Book Review: All the Ways We Said Goodbye by Beatriz Williams, Lauren Willig, and Karen White

All the Ways We Said Goodbye

I realized going over my Goodreads’s list of books I read last year that I read very few books released in 2019. I only read nine total books published in 2019, and only seven of those I actually read in 2019. So my convoluted and probably confusing point is, I want to read more books published in 2020 this year. This is my second book so far, and both books haven’t broken two stars so far on Goodreads for me…let’s hope that changes.

My point is, I didn’t like this book, for many reasons. This is rare for me, because it sounded like a book I would love. It interweaves the tale of three women in different eras, and it’s a historical novel blended with mystery. I should have loved it! And yet I didn’t…quite the contrary.

Release: Jan. 14, 2020

Page Count: 448

Synopsis: France, 1914. Aurelie is the daughter of a titled French noble and finds her house occupied by German soldiers after war breaks out. She slowly begins to fall for one of the German soldiers. France, 1942. Daisy Villon lives in what remains Paris under German occupation, and finds herself drawn into the Resistance by a handsome English spy. France, 1964. Babs Langford is haunted by the lover of her recently deceased husband, a Resistance fighter known as La Fleur, whom he met during the war. Now she goes to Paris to learn the truth of her husband and the women he loved.

Non-Spoiler Review

I should have liked this book, and yet everything it tried to do failed for me. It tried to blend three eras together in France, and yet it felt disjointed and confusing to follow because of the jumps. It talks about extremely harsh times in French history, and yet has this ability to feel shallow and low stakes. It tried to show moving romances within the dangers of war, but instead felt predictable and stereotypical. Just every aspect this book tried to pull off failed for me, which is sad because I’ve enjoyed Lauren Willig’s books for years, and I’ve heard great things about Beatriz Williams (I hadn’t heard of Karen White going into this book).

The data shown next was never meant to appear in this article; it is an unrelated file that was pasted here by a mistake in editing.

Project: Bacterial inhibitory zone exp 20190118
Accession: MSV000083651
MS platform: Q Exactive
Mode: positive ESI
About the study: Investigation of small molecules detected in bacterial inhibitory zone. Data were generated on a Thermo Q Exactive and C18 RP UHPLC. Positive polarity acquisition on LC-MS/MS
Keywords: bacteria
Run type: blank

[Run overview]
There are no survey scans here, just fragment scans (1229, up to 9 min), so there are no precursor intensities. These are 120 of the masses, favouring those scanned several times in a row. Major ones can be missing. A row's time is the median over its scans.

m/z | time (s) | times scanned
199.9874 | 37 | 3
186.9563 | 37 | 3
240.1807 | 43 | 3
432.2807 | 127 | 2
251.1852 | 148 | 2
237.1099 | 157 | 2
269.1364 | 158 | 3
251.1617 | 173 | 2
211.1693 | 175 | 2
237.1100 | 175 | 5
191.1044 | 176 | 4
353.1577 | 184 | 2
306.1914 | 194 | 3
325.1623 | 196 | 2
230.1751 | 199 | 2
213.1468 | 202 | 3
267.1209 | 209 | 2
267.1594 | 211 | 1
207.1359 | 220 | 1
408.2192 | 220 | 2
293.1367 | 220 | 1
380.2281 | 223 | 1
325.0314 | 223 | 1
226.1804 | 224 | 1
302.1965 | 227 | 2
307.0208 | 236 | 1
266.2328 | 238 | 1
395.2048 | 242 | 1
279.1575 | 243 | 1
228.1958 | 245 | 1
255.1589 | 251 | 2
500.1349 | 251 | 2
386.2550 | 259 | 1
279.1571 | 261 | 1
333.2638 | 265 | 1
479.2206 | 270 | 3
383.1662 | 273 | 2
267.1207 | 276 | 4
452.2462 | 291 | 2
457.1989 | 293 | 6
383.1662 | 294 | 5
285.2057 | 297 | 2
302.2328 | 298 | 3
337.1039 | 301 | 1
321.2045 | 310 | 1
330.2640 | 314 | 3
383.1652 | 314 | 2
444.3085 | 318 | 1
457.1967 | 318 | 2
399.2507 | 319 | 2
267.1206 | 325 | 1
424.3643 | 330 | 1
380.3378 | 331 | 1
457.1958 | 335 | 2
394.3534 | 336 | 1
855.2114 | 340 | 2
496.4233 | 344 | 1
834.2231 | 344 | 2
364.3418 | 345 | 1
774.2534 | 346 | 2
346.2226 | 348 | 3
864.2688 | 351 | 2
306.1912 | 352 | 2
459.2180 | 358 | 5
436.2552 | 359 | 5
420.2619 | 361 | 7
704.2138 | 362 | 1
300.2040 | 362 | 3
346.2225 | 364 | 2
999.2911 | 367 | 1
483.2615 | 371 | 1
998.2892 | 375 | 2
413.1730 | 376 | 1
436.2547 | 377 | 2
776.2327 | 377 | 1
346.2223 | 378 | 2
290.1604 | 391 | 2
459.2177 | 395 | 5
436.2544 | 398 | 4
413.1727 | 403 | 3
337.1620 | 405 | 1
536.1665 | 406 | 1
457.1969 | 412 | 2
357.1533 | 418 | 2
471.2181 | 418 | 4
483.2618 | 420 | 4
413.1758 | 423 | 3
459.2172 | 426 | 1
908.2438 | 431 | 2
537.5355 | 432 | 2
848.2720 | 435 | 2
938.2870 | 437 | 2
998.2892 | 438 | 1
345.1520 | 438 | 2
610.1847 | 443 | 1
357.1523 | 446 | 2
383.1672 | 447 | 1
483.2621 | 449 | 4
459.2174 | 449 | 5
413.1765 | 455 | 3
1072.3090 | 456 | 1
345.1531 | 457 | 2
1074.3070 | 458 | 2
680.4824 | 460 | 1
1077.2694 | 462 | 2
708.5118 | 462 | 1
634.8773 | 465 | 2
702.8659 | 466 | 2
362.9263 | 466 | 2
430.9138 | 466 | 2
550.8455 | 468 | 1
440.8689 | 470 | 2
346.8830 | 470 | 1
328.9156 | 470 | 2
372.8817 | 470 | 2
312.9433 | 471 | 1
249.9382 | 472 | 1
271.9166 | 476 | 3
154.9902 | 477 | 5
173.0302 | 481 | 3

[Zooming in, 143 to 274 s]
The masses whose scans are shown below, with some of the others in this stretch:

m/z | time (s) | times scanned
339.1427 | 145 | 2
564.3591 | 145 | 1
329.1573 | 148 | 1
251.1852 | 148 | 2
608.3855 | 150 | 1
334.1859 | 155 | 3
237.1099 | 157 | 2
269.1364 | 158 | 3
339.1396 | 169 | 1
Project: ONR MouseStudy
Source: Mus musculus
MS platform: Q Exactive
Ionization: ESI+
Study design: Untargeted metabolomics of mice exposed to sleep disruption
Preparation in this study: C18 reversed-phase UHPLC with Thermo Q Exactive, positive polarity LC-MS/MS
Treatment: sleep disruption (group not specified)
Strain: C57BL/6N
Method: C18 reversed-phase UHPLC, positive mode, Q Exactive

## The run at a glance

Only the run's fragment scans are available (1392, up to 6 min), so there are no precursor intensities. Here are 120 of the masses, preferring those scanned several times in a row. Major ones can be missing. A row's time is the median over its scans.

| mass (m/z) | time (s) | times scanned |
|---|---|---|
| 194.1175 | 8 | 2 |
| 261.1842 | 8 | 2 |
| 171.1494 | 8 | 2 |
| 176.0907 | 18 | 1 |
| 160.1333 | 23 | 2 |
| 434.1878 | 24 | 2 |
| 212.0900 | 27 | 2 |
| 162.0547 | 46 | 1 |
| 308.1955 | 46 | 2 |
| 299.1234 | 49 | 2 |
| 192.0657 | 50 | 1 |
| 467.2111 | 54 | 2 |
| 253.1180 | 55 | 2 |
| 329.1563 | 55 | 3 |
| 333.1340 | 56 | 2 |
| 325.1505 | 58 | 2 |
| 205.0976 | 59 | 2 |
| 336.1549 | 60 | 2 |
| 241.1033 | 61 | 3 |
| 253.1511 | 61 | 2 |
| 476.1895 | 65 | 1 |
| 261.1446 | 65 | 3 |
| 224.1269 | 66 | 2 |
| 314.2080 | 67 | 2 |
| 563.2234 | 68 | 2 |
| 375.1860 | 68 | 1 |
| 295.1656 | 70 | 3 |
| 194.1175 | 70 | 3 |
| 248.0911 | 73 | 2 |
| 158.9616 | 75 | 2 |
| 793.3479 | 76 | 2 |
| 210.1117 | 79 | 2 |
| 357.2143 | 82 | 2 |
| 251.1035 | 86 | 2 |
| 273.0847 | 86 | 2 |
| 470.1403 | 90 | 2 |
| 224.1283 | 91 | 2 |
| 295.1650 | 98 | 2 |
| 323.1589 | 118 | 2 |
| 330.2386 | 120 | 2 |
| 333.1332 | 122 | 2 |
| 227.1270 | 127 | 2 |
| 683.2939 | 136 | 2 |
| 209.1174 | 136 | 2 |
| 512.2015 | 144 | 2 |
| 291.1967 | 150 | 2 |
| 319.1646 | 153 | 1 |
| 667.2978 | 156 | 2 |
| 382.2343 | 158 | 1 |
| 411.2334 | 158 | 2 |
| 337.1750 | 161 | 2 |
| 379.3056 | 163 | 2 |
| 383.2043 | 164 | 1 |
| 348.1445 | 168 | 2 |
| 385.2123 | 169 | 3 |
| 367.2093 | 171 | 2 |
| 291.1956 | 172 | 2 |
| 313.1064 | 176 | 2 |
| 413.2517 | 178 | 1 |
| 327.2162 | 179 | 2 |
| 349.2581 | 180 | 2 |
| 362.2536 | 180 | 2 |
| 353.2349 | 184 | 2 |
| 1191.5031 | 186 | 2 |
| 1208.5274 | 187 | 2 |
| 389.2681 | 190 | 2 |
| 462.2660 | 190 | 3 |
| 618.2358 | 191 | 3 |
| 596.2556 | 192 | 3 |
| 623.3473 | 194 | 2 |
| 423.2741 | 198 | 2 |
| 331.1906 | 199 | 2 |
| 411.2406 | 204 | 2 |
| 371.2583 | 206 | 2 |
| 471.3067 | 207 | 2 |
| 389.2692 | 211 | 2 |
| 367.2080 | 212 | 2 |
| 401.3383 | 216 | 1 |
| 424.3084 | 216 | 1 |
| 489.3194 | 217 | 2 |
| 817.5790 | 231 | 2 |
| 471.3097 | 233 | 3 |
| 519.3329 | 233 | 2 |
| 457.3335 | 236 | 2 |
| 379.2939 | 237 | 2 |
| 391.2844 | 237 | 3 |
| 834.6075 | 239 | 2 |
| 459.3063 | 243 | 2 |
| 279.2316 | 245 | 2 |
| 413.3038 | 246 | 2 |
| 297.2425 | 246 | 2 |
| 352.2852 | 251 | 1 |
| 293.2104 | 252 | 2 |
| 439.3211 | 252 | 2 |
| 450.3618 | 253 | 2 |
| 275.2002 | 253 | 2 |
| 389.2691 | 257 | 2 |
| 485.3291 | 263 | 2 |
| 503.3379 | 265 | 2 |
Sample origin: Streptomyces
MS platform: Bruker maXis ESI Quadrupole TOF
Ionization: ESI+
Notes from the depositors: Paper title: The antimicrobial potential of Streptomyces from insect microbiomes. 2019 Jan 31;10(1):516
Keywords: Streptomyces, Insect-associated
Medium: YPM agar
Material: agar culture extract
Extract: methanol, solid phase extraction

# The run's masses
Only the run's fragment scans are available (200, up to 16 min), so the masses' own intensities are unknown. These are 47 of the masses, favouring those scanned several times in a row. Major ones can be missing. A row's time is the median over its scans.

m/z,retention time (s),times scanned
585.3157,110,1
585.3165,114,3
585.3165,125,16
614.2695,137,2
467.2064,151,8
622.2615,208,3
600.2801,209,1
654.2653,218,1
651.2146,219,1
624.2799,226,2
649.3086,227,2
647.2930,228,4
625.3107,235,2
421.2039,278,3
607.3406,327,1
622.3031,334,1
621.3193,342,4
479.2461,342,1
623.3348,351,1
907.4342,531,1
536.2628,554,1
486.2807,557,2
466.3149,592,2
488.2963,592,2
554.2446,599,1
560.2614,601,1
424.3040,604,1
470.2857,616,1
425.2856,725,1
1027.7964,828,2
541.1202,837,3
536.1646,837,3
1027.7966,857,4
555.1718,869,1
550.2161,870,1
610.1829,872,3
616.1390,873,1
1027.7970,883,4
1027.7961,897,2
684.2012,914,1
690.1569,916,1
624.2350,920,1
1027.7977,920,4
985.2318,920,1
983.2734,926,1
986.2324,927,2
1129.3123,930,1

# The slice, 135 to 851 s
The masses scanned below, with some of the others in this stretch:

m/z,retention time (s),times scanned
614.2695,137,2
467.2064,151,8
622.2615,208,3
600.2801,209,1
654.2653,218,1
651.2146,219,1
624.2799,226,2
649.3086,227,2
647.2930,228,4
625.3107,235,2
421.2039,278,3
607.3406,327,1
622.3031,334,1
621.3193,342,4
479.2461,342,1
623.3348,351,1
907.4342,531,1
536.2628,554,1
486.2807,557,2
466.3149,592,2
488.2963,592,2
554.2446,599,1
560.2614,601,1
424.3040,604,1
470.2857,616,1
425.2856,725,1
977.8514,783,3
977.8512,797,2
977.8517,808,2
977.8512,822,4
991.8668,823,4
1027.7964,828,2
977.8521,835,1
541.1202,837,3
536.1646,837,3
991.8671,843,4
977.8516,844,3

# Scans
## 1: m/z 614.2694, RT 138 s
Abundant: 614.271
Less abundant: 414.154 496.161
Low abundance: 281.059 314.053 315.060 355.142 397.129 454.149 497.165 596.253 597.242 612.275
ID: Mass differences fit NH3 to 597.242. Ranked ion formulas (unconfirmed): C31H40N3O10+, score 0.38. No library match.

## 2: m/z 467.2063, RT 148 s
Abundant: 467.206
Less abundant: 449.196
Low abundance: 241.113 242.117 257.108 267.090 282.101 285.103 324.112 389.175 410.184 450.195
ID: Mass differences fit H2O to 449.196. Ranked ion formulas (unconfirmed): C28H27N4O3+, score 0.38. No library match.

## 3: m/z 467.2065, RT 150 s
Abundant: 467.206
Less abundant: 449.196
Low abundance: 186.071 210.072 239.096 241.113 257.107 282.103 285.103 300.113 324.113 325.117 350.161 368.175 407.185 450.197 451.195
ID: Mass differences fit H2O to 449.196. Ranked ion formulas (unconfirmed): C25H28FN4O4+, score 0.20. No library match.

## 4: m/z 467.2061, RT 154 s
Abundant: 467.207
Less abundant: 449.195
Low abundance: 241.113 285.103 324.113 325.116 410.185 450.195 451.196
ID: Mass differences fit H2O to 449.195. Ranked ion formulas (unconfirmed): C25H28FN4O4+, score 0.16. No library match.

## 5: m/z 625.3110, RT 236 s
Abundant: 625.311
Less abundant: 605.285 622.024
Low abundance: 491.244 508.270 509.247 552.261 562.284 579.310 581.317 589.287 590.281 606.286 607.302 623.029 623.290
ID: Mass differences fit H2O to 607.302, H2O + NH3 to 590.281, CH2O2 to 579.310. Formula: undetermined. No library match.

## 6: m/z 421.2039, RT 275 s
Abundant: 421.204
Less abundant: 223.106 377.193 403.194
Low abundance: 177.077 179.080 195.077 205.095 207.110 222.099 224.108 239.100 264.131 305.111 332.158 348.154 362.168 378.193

The main and biggest issue I had with this book I should have known would be an issue just from the synopsis, but I went in with hope. That is that the story blends three different eras with one perspective each. It seems a popular thing in historical fiction books to have two perspectives, a modern and historical one. You see it in The Address by Fiona Davis, The Life She Was Given by Marie Ellen Wiseman, and The Pink Carnation series by Lauren Willig herself (and those are just a few examples of books I’ve read). And some of these are more effective than others. Often they all go the same route, as the modern (or more modern) characters attempting to find out something about the past and learning about the characters from the earlier timeline. I’ve liked some of these books, while others I haven’t.

But most of these types of books have only two main perspectives they jump back and forth from. And often times, my main two complaints with these books are that it feels jumpy as the perspective goes between two different stories and that often times one perspective is a lot more interesting than another. With this book, there are three perspectives, only one of which ever was really interesting to me. That’s pretty bad when I automatically disliked two-thirds of the book.

Babs’s perspective in the 1960’s didn’t add anything to the story except for the last chapter or two. Aurelie’s perspective was pointless except for one chapter which gave important information to Daisy’s storyline. Even Daisy’s perspective, which was the only one I was even a bit interested in, was pretty slow. Most of the story revolves around the romances the three women experience, steering away from much of the darkness of war and any type of conflict. When the majority of conflict in your book is “will they, won’t they,” you’re doing something wrong.

Saying that, the ending did a pretty good job closing all the stories, but a decent ending does not make up for the over 400 pages of mostly pointlessness.

I have read a few fiction books which are set in WWII, and this one goes by far at the bottom of the list.

I seem to be writing a lot of rant reviews recently…sorry about that. Have you read this book? Or does it look interesting to you? What is your opinion on various timelines? Let me know your thoughts down in the comments, follow my blog for more musings and, as always,

Best wishes in your life full of adventure,

Madame Writer

7 thoughts on “Book Review: All the Ways We Said Goodbye by Beatriz Williams, Lauren Willig, and Karen White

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